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Bioterrorism Legislation Could Affect Converting Industry

On December 12, 2001, the House of Representatives overwhelmingly passed legislation expanding Food and Drug Administration authority to respond to bioterrorism.

H.R. 3448, the “Public Health Security and Bioterrorism Response Act of 2001,” is one of several bioterrorism bills. While it is intended to give FDA additional tools to assure the nation's food supply remains as safe as possible, some provisions might be interpreted to apply to packaging in ways that could be burdensome, mainly due to definitional aspects.

H.R. 3448 and other draft bioterrorism bills would amend the Federal Food, Drug, and Cosmetic Act (the FFDCA). Thus, the term “food” in the legislation is governed by the general FFDCA definition. Section 201(f) of the FFDCA defines “food” as “…(1) articles used for food or drink for man or other animals, (2) chewing gum, and (3) articles used for components of any such article.” (All emphasis in this article has been added.) Section 201(s) of the FFDCA defines a “food additive” as: “…any substance the intended use of which results or may reasonably be expected to result, directly or indirectly, in its becoming a component or otherwise affecting the characteristics of any food (including any substance intended for use in producing, manufacturing, packing, processing, preparing, treating, packaging, transporting, or holding food….”

Reading the two definitions together, one could conclude packaging materials that are “food additives” also are “food” under FFDCA. This creates a risk packaging materials could be subject to FDA's expanded powers under H.R. 3448.

Section 302 of H.R. 3448, e.g., would amend Section 304 of FFDCA to authorize (not require) FDA to detain for up to 30 days “[a]n article of food” if there is “credible evidence or information indicating that such article presents a threat of serious adverse health consequences or death….” “Article of food” suggests edible food, not packaging. Nevertheless, there is some danger of misinterpretation, especially since other FFDCA provisions giving FDA enforcement authority over “food” are interpreted to apply to “food additives,” including packaging materials that are so-called “indirect food additives.”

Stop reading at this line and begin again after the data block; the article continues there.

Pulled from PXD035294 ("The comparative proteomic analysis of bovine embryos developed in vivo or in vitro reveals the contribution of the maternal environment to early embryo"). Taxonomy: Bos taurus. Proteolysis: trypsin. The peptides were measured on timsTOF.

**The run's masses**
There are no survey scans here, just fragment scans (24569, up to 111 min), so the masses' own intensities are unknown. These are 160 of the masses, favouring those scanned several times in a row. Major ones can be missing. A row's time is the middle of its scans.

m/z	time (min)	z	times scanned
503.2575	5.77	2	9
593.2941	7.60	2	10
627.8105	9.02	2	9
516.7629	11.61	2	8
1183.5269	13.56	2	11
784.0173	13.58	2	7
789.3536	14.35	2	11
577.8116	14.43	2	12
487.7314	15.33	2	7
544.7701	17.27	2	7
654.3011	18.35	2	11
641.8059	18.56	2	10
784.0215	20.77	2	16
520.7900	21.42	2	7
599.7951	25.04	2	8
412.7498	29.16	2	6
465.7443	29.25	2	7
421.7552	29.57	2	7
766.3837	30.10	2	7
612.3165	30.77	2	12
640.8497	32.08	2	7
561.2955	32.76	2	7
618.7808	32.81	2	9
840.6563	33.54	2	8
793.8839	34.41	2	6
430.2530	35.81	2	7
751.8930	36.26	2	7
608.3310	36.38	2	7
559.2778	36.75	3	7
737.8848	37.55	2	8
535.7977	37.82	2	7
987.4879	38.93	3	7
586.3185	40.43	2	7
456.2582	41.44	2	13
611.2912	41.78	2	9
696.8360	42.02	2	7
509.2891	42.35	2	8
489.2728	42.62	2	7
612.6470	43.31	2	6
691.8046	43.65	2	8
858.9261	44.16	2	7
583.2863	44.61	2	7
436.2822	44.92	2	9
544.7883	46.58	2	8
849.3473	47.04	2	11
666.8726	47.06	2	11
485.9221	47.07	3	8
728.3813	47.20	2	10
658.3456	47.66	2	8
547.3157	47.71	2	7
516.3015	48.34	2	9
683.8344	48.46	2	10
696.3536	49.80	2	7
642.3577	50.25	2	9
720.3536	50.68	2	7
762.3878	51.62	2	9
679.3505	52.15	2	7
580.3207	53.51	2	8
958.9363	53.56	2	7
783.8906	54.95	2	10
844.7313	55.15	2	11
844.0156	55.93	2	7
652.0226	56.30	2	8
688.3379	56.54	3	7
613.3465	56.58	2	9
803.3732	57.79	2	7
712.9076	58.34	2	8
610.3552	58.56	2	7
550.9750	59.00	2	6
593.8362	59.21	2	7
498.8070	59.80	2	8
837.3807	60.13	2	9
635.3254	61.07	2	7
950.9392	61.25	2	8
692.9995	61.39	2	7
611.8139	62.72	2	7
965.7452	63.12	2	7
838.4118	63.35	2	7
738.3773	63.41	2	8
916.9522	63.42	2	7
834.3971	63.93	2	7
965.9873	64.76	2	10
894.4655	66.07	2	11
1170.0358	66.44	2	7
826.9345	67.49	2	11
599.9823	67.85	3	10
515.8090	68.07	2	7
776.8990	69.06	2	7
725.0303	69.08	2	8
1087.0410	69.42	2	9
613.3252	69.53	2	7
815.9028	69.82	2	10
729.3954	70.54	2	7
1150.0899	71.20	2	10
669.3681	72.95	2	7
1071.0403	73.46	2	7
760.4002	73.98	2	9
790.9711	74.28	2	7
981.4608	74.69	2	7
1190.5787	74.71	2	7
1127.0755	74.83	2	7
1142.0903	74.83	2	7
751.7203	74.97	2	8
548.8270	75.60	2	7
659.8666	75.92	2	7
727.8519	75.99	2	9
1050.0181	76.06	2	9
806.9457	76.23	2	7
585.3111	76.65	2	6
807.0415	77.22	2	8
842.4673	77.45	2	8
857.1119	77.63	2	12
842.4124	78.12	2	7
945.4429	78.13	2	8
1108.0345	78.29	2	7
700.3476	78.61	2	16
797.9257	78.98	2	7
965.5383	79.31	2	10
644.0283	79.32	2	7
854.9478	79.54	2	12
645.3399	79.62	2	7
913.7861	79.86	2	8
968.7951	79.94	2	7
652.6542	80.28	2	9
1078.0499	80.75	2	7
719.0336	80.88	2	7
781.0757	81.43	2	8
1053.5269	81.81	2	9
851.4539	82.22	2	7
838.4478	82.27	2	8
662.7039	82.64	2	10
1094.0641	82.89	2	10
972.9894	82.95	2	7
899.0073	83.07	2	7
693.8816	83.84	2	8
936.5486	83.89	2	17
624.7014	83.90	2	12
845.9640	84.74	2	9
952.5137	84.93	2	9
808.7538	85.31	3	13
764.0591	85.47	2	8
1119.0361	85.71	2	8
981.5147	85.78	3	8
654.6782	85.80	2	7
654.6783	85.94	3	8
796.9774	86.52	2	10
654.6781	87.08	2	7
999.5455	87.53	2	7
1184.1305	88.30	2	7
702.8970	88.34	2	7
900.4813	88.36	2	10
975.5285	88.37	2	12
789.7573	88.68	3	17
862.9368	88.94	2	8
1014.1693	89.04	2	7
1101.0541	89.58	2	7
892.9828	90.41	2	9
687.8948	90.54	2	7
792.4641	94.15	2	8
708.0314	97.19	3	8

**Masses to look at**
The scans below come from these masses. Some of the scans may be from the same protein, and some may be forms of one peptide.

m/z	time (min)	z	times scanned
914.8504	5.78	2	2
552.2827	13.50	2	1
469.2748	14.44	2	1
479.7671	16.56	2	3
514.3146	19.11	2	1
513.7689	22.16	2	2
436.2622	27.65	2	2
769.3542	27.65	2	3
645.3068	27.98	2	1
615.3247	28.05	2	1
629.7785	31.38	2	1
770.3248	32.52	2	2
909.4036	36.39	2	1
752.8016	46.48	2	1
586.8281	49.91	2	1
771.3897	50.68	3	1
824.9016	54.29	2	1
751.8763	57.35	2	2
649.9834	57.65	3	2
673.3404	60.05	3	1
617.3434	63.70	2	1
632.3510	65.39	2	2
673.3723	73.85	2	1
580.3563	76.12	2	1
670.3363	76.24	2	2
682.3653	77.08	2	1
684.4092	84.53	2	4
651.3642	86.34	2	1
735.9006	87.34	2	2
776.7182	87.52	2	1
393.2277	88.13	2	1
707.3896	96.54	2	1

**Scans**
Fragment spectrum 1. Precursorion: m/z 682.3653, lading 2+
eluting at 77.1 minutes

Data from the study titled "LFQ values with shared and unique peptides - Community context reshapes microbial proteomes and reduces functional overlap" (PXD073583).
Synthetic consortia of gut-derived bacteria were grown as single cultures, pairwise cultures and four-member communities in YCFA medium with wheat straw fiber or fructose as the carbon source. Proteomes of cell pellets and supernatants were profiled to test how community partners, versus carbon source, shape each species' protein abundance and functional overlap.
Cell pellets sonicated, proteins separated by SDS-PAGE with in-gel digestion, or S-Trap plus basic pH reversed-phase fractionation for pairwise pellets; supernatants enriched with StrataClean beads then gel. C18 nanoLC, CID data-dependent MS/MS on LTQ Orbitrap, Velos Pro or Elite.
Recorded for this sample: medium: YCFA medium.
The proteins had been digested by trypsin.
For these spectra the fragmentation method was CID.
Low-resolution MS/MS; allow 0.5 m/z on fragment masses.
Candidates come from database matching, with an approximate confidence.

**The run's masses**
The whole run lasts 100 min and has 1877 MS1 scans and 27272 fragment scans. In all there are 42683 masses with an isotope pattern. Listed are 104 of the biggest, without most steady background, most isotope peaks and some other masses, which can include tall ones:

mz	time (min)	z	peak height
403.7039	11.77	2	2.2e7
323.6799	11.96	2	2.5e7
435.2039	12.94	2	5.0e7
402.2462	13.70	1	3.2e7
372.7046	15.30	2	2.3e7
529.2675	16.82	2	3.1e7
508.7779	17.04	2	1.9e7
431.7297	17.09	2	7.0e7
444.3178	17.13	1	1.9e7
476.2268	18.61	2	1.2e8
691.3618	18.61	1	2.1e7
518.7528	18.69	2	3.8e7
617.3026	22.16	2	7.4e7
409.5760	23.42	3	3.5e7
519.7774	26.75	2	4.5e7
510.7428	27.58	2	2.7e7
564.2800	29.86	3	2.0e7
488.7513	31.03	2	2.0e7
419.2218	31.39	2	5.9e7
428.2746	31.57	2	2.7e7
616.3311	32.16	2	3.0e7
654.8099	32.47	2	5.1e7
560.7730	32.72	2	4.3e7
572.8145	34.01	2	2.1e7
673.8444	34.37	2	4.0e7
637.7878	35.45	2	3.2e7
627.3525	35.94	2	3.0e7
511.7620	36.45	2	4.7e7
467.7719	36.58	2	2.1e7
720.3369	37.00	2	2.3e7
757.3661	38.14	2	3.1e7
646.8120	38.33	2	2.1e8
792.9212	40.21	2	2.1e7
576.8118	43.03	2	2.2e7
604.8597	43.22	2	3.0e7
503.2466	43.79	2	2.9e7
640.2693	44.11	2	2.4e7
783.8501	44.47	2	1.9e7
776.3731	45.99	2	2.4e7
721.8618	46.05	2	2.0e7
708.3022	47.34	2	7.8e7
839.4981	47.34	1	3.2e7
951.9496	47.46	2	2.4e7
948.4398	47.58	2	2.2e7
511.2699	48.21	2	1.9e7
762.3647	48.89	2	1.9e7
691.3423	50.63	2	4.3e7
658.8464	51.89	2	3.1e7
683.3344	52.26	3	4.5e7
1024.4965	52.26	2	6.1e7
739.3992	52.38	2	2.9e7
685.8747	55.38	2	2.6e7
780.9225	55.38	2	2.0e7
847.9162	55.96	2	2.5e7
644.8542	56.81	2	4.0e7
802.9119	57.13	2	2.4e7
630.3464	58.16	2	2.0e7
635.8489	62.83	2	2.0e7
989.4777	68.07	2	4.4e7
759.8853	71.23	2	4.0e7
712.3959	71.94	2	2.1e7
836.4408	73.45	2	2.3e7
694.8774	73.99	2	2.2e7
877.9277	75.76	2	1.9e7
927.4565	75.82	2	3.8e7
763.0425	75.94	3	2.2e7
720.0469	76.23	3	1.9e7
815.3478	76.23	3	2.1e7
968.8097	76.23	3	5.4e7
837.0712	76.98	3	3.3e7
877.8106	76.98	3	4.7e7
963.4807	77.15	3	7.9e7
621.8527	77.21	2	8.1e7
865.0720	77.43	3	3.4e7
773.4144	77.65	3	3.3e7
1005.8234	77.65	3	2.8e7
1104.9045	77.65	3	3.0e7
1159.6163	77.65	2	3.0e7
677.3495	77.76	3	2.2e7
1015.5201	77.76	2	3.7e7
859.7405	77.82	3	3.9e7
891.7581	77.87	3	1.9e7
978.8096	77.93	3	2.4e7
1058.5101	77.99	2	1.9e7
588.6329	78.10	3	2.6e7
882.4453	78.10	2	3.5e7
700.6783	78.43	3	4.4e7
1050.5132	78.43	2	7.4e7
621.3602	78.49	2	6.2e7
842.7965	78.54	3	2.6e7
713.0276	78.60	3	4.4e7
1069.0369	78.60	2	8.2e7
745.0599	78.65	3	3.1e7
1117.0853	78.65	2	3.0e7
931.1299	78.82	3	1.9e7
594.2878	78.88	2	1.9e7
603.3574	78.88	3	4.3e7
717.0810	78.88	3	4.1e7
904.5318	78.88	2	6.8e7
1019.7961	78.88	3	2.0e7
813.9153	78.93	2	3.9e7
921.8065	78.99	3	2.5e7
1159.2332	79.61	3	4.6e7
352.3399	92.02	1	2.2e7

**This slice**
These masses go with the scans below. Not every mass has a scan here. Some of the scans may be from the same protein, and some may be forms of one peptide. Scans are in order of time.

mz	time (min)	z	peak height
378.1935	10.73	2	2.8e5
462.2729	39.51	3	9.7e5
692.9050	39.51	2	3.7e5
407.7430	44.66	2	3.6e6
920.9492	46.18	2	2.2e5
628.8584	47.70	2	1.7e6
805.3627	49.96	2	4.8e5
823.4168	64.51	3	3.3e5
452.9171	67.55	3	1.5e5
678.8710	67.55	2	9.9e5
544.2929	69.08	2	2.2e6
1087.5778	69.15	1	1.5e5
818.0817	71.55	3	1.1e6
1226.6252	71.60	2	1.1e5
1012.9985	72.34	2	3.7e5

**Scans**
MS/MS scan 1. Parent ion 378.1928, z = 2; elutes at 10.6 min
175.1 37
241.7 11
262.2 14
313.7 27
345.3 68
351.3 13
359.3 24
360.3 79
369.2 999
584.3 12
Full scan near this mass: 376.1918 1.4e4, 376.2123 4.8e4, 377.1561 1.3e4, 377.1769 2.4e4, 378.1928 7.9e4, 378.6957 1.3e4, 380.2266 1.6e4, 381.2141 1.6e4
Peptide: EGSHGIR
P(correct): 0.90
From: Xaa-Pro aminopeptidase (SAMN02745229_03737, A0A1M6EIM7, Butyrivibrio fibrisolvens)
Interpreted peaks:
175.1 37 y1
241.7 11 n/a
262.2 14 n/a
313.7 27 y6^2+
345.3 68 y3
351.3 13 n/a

Section 304 references food packaging. This section would authorize FDA to impose new record-keeping requirements “as may be necessary to trace the source and chain of distribution of food and its packaging” to “address credible threats of serious adverse health consequences or death….” While probably intended to address tampering, traceability requirements could be applied to food packaging materials more generally.

H.R. 3448 also has provisions that would impose new facility registration requirements and require at least 24 hours advance notice of importation. The registration provision (Section 305) applies only to plants “engaged in manufacturing, processing, packing or holding food for consumption in the United States….” The provision pertaining to advance notice of importation, however, refers to “article[s] of food,” as Section 302 does. Again, while misinterpretation is possible, the intent appears to cover food products, not food packaging.

Other pending bills potentially implicate the packaging industry; some other versions of proposed bioterrorism legislation expand FDA's authority even more. Senator Clinton's bill S. 1551, “Protecting the Food Supply from Bioterrorism Act,” would give FDA new authority to recall “unsafe food,” again, with a potential definitional impact on packaging materials. The food industry is opposed to giving FDA recall authority, and this feature is not part of other bills.

Bioterrorism legislation likely will have been adopted by the time you read this. We expect legislation should track H.R. 3448, and not more extreme measures, but converters should review any final version for implications to their operations.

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